Here's some thoughts on my recent trip to Rome... I was visiting friends but was out and about by myself most days... hence, I ate a lot of pizza (never really felt comfortable sitting down to a meal by myself).
Forno Antico at the Campo de’ Fiori -- I wandered into this crowded bakery at around 2.30pm; as soon as I entered, they locked the door behind me. Everyone was waiting for something… so I decided to wait as well. I was rewarded 5 minutes later with pizza bianca, hot from the wood-burning oven, sprinkled with olive oil and a tiny bit of salt, with an amazing crisp yet chewy texture. Heaven, and only E0.78!
I also enjoyed the pizza Margherita and pizza rossa at Il Gianfornaio (Ponte Milvio, 35), snipped to order by the slice, then folded in half like a sandwich. The crust was hyper-thin and amazingly crisp, the sauce was tangy and tomato-ey, while the mozzarella added a nice chewy texture, though a lot of it slid off as I ate it on the run.
I found the tiny sandwiches from the bar/pasticceria, Mondi (Via Flaminia Vecchia 468/A) absolutely enchanting. They offer about eight different varieties. Of the two little sandwiches I sampled, one had sundried tomato, a creamy cheese and pine nuts; the other was stuffed with a zucchini blossom and salted anchovy (odd).
Mondi is also famous for its own gelati, particularly the chocolate-orange peel version, which is very sophisticated, deeply chocolatey with tender bits of sugared orange peel (about E1.90 per cup). I also visited the legendary San Crispino (via della Panetteria, 42, reward yourself after the hellacious Fontana di Trevi), where I sampled their grapefruit sorbet, intensely citrus-y, tart, slightly bitter, with shavings of peel, very refreshing, also quite overpriced: E3.50 for a tiny cup.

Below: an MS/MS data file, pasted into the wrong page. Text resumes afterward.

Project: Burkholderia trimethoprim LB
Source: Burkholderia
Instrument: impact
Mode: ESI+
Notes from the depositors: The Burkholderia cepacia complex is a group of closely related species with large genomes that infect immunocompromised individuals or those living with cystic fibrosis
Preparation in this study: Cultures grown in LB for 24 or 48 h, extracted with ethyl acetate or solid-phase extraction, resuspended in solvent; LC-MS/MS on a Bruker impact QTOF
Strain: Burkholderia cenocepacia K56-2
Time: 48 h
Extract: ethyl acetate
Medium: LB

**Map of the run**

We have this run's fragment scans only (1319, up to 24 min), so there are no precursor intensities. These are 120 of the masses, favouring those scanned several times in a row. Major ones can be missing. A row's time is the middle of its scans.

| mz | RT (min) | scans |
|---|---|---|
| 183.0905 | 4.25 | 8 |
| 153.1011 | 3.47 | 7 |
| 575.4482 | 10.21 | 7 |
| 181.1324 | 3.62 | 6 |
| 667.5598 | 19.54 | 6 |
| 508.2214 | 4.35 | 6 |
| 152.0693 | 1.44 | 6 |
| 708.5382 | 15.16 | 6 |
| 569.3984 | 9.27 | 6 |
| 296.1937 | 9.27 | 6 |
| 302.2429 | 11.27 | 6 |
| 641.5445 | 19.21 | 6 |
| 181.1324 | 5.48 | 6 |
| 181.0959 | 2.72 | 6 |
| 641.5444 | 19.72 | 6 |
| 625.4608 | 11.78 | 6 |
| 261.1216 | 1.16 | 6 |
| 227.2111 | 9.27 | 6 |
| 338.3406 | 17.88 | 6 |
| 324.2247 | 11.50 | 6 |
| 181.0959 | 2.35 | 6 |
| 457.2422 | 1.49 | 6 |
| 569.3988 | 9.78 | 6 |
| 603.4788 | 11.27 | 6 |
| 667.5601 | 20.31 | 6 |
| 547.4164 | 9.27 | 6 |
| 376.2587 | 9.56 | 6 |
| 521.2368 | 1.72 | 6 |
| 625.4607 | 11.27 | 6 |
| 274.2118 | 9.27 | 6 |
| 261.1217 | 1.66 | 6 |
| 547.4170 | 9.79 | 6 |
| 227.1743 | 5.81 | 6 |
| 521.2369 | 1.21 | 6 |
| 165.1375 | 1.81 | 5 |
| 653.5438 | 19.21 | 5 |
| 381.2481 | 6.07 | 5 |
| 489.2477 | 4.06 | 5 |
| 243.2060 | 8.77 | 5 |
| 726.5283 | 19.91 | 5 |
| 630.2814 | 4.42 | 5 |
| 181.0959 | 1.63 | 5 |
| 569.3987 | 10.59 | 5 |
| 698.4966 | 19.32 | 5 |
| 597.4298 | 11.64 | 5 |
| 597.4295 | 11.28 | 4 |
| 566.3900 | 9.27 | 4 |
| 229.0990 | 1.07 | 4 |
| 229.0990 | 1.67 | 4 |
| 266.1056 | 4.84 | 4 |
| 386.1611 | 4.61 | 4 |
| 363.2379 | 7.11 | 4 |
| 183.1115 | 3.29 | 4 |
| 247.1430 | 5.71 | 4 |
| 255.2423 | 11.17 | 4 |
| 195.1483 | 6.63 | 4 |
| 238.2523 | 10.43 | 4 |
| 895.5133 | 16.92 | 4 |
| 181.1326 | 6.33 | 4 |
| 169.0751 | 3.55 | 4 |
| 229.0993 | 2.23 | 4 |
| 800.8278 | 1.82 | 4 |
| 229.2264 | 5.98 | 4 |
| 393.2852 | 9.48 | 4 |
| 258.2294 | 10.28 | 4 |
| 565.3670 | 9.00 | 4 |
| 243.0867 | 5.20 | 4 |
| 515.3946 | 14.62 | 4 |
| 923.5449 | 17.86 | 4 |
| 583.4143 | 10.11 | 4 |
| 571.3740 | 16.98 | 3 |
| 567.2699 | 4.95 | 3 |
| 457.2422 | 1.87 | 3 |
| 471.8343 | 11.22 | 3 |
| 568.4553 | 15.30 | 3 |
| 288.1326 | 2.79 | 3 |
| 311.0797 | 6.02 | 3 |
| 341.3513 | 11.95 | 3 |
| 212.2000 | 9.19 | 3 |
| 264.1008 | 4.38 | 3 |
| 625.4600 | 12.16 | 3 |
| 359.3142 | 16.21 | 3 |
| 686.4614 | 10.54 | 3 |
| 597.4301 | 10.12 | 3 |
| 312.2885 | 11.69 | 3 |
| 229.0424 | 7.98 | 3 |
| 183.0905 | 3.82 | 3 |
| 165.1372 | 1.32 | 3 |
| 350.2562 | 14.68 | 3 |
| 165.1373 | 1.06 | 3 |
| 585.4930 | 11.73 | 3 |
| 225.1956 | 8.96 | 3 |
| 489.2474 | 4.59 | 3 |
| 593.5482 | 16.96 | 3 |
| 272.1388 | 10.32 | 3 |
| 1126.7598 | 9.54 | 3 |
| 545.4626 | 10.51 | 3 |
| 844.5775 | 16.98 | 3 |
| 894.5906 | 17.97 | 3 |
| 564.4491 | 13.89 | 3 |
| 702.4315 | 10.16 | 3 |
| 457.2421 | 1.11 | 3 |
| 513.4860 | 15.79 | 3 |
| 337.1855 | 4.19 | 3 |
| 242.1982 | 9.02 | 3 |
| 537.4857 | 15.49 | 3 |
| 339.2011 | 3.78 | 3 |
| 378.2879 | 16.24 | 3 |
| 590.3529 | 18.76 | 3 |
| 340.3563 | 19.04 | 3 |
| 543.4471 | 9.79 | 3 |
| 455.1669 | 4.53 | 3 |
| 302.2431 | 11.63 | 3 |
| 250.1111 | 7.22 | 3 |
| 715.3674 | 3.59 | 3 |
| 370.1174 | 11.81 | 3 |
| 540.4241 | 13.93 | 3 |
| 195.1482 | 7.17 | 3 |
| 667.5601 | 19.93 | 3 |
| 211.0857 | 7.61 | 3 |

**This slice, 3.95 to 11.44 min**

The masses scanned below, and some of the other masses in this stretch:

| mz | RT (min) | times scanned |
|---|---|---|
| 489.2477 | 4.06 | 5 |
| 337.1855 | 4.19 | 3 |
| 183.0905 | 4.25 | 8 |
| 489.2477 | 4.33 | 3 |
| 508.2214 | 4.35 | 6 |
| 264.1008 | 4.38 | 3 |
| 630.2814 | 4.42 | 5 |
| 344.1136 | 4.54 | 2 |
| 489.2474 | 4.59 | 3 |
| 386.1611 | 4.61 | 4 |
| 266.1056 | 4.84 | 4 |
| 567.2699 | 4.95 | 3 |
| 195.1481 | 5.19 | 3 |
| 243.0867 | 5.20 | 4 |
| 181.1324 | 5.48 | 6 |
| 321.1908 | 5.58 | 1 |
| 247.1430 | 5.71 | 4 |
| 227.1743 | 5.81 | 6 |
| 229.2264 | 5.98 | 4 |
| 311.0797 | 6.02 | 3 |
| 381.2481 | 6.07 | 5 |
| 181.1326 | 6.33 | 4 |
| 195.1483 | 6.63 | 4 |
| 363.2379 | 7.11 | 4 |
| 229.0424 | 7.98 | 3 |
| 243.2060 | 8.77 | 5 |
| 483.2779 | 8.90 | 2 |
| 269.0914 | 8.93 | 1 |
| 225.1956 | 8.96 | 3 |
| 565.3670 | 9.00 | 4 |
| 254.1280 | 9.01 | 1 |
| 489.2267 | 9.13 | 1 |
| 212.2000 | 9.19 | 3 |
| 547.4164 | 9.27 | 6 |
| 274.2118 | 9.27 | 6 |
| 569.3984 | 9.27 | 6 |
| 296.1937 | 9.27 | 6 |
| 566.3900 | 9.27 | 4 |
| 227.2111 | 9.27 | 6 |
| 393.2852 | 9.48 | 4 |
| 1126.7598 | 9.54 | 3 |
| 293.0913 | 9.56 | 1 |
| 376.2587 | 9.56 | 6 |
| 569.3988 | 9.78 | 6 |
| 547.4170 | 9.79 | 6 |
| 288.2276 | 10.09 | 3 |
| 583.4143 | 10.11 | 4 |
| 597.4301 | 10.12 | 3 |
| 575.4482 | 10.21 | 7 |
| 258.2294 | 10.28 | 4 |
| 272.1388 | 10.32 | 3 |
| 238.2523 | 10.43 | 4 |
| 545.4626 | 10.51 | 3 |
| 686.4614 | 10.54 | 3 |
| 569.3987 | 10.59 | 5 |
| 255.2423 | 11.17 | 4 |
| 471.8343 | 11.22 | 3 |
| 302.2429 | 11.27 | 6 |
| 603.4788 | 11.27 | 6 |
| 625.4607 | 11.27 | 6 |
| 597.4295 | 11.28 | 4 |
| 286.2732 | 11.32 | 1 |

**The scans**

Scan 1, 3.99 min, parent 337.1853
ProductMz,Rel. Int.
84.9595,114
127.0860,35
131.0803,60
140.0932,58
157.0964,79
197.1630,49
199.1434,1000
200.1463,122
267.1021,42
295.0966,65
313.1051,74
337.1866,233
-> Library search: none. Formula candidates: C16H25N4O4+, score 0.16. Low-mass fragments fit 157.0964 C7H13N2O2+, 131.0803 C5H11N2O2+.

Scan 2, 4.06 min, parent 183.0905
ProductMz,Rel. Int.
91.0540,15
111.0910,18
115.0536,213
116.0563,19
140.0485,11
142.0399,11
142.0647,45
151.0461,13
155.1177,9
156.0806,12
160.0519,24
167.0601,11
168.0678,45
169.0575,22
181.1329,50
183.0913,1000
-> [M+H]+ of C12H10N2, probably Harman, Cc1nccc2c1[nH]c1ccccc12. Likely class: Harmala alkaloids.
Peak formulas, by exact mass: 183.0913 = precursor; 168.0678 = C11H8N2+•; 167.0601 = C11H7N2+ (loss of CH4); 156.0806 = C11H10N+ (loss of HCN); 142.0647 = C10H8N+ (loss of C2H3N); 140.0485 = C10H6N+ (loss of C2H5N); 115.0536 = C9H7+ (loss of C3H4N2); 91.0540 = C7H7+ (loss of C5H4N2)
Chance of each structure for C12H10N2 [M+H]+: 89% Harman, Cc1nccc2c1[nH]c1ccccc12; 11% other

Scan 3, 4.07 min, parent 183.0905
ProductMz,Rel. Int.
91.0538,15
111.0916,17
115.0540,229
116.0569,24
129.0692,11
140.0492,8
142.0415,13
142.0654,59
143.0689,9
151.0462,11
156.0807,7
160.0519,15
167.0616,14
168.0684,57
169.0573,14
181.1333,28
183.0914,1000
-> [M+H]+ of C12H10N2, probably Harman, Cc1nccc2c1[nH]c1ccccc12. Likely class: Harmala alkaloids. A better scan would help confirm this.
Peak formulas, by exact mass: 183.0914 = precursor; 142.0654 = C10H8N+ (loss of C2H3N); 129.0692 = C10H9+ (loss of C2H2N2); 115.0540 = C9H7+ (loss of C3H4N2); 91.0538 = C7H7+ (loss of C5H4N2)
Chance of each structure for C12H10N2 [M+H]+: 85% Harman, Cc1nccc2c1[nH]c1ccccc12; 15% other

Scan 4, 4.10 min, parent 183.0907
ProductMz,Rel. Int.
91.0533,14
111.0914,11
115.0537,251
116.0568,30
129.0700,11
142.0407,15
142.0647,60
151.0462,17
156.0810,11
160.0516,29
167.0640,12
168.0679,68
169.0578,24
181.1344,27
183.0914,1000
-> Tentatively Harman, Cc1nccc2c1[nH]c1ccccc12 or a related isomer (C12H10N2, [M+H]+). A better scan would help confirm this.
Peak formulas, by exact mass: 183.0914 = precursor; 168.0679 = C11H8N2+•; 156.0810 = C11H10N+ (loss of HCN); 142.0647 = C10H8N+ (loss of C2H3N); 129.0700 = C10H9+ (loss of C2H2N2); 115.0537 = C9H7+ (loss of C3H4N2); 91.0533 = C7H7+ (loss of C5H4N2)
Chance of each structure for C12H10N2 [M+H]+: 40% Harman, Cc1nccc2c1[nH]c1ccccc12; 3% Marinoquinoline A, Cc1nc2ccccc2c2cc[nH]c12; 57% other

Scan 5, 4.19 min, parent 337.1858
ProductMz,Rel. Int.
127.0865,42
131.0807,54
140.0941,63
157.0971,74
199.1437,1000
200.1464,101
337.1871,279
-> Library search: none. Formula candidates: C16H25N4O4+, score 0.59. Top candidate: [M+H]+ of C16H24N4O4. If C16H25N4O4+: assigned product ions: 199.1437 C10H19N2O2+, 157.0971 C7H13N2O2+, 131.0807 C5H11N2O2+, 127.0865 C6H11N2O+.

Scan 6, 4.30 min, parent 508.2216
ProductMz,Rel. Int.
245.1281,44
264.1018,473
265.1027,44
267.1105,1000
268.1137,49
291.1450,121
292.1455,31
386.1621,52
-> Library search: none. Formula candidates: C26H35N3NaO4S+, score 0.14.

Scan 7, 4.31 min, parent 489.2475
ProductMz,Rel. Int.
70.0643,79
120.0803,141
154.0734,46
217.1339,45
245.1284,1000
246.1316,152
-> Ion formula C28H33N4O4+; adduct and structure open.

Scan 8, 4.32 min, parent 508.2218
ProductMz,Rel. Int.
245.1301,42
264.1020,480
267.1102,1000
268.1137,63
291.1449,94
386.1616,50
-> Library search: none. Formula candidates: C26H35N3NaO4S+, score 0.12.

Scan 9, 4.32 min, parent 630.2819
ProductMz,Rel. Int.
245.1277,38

For heartier fare, I enjoyed Enoteca Cul de Sac (Piazza Pasquino, 73) a crowded, cozy place lined with wine bottles. The menu features a large assortment of charcuterie and some Roman specialties. I enjoyed the polpettini in a white wine sauce, the meatballs rich with a meaty flavor, the sauce a light glaze, served with buttery mashed potatoes. Excellent wine list. Interestingly, as we left, we noticed all the food was heated via microwave — the place doesn’t have a kitchen, so all the dishes must be made off-site and reheated to order. This doesn’t seem to detract either locals or tourists. Down the street, Enoteca il Piccolo (via del Governo Vecchio, 74-75) is a nice spot for an aperitif.
No trip to Rome would be complete without lunch at Sora Margherita (Piazza delle Cinque Scole, 30). Located in the Jewish ghetto, it’s definitely been discovered by the guidebooks (and tourists, and probably Rick Steves… sigh). But it’s still a no-frills spot, with paper-covered tables and no menu, but a recitation of the daily specials. I had a carciofo alla guidia, a golden, fried artichoke, the leaves crisp like potato chips, the heart tender, soft and sweet. Then, fresh pasta (alas, not made in-house — we saw them with the boxes later) tossed with ricotta, pecorino cheese and black pepper, the pasta chewy yet tender, with a salty, peppery bite. Also, a salad of blood oranges, fennel and deep, black olives, simply dressed with sharp olive oil and a dusting of black pepper. My friend had a torta, a sort of layered casserole with sauteed spinach (or some leafy veg) on top, underneath a layer of shredded fresh anchovies. She said she loved it, but fresh anchovies were too fishy for me. With a bottle of water, two coffees, total for two: E40 (more expensive than I remember).
Finally, traditional cafes seemed few and far between, but Caffe della Pace (via della Pace, 5) has a charming old-world atmosphere that is perfect for sipping cappucino or, my new fave, blood orange juice!
I posted photos of some of these spots on my blog, www.annmah.net